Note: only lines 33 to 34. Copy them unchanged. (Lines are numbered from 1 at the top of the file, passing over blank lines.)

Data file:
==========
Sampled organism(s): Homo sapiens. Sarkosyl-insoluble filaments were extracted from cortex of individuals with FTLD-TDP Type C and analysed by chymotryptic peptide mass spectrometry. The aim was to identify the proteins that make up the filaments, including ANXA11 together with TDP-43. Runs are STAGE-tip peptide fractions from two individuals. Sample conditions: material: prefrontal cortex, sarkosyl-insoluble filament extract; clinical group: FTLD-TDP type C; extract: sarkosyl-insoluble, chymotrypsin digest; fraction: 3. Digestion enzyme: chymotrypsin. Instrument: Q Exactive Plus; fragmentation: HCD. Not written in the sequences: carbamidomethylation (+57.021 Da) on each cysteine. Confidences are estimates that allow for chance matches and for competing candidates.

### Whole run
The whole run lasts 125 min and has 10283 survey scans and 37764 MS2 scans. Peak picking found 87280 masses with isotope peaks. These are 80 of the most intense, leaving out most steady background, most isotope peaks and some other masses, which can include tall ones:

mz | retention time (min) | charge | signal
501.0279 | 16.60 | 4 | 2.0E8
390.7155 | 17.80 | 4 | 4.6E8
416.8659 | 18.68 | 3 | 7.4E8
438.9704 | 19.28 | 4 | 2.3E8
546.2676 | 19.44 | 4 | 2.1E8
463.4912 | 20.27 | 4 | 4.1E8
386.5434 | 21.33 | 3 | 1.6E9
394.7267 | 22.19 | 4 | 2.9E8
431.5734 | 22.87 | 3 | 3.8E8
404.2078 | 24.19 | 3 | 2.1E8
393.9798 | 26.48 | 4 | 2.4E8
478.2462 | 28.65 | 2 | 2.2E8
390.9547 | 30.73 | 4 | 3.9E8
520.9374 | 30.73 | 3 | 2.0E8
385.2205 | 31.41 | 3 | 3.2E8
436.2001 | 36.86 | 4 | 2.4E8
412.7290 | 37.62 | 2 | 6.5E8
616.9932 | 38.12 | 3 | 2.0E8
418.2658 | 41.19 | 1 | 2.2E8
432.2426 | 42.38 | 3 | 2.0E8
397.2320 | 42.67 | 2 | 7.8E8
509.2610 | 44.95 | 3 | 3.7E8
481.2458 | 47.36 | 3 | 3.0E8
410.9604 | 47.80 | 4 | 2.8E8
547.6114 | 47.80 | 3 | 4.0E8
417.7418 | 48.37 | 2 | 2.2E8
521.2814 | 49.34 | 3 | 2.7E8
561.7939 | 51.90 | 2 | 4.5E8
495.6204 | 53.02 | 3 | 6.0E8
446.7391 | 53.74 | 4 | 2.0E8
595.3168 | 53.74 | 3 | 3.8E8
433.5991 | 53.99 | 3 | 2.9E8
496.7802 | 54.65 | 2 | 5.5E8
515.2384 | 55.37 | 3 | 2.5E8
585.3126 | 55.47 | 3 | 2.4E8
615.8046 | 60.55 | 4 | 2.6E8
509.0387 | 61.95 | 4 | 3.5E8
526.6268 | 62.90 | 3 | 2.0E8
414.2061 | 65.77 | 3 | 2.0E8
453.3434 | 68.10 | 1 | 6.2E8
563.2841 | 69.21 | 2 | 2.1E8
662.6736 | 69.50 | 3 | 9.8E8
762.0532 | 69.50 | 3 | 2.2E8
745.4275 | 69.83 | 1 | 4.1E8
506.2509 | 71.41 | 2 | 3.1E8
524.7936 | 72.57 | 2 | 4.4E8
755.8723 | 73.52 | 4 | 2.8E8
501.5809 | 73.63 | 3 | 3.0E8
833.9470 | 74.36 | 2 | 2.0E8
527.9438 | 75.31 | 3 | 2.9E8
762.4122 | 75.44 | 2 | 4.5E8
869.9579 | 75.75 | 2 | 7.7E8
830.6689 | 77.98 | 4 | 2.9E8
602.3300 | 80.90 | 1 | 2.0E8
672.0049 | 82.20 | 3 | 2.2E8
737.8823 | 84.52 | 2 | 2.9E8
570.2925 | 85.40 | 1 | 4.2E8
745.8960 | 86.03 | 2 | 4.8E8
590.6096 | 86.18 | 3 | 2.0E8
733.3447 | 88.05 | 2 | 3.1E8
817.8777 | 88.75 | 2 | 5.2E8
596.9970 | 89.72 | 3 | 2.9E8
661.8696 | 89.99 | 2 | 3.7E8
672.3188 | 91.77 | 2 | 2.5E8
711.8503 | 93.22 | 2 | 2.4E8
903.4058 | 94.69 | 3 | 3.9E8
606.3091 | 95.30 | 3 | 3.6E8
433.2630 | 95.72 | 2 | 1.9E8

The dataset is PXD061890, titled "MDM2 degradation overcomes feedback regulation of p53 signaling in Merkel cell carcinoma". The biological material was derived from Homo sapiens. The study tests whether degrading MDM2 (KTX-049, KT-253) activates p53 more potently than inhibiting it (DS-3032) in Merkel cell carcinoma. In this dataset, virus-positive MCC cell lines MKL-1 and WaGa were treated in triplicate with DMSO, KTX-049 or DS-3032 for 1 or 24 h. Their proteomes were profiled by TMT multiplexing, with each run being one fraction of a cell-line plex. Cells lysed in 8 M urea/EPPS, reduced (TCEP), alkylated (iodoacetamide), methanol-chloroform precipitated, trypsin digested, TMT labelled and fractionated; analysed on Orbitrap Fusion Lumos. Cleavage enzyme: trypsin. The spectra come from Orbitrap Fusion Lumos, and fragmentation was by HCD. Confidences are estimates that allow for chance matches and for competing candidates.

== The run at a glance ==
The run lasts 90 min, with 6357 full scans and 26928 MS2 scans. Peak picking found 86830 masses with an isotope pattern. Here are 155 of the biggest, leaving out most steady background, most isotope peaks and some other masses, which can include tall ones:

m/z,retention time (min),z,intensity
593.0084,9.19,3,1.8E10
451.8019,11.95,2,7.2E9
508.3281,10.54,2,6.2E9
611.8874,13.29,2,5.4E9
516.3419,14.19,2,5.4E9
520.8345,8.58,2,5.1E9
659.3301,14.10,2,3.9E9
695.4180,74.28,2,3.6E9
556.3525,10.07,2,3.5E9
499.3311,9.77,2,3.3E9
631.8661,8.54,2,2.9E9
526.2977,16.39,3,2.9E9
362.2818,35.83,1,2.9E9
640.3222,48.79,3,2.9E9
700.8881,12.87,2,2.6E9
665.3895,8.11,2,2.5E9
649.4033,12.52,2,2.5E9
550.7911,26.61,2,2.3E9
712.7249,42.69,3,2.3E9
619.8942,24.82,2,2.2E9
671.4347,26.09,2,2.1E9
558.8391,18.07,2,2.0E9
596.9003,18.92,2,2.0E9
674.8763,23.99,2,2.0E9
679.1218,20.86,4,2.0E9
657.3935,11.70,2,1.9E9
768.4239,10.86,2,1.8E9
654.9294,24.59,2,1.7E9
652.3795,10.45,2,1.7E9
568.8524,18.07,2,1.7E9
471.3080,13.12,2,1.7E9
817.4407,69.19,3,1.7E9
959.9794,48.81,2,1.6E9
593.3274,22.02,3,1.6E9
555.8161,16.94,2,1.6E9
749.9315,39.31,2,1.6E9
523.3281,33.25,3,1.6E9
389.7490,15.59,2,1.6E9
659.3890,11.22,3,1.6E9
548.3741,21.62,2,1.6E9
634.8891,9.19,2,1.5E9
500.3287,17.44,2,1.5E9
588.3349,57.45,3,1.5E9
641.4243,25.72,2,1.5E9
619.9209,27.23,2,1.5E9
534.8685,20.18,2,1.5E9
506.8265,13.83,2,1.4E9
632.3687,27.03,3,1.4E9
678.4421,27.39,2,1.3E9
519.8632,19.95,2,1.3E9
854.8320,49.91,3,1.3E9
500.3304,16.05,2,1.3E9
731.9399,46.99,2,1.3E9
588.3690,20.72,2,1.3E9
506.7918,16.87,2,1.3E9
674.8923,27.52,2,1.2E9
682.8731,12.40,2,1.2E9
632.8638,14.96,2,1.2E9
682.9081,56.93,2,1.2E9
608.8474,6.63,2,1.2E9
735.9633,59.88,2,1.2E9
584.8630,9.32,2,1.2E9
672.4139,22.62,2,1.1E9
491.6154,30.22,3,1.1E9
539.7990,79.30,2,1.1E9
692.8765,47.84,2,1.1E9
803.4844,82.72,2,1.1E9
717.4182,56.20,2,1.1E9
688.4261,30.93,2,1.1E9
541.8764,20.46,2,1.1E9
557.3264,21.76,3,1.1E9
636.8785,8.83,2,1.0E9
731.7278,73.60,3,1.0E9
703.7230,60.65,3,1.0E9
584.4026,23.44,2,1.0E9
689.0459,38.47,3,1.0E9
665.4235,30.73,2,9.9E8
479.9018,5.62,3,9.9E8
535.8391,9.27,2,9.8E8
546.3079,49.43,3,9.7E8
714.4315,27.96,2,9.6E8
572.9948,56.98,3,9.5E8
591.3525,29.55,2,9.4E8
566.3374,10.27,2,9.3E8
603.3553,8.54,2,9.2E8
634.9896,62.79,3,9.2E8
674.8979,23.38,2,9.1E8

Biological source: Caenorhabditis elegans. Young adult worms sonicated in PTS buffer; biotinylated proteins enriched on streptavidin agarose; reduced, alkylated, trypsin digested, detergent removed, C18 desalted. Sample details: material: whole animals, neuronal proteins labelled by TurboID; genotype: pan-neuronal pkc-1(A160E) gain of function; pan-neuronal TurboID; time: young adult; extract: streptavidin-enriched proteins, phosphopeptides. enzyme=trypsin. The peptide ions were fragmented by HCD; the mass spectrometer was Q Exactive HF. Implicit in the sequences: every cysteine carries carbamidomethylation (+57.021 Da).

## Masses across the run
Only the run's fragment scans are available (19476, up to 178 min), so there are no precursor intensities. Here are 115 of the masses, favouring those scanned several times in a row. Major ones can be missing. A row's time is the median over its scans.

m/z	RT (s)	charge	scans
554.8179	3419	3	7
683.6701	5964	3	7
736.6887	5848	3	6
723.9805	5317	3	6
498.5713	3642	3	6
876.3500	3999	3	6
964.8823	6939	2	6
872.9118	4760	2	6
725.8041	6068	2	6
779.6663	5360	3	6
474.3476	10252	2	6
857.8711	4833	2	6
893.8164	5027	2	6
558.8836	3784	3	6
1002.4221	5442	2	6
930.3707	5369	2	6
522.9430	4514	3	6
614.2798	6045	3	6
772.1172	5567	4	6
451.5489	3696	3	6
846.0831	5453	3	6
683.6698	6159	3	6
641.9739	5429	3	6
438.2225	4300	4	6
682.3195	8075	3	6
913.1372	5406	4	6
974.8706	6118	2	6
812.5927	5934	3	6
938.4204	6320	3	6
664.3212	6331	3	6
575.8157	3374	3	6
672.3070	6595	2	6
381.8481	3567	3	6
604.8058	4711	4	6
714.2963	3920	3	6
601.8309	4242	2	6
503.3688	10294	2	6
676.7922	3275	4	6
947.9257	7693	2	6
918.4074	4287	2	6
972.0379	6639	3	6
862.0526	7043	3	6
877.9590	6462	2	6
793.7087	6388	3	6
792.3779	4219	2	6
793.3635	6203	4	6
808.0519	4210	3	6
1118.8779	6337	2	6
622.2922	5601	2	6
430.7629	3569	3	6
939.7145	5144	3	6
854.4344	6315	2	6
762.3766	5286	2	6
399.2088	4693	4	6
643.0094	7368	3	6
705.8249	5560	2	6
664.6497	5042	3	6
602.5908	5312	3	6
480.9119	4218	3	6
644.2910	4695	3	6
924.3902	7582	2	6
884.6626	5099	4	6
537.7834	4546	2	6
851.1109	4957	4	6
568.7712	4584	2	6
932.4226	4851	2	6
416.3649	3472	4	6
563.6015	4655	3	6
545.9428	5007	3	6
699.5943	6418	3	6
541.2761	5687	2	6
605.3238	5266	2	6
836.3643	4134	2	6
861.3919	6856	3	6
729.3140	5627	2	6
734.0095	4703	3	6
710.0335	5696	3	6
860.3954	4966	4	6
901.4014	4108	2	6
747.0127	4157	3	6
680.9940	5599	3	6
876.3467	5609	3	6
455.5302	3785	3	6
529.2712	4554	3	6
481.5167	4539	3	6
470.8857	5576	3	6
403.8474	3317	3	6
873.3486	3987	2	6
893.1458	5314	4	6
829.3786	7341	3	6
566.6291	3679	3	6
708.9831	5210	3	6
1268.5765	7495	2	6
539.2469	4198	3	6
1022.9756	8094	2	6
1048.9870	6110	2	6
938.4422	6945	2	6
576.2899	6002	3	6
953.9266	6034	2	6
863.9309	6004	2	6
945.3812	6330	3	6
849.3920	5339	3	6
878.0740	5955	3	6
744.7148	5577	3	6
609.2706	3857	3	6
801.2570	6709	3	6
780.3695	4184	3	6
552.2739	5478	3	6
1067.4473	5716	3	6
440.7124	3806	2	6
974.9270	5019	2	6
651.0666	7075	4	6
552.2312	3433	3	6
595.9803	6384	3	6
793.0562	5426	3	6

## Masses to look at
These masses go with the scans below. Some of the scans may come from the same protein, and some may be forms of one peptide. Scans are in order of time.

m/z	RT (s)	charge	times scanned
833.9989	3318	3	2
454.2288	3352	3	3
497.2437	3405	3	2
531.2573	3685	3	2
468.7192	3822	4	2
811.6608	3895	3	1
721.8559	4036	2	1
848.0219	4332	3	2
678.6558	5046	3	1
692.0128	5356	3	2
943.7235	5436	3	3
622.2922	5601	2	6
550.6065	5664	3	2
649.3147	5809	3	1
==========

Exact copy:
495.6204 | 53.02 | 3 | 6.0E8
446.7391 | 53.74 | 4 | 2.0E8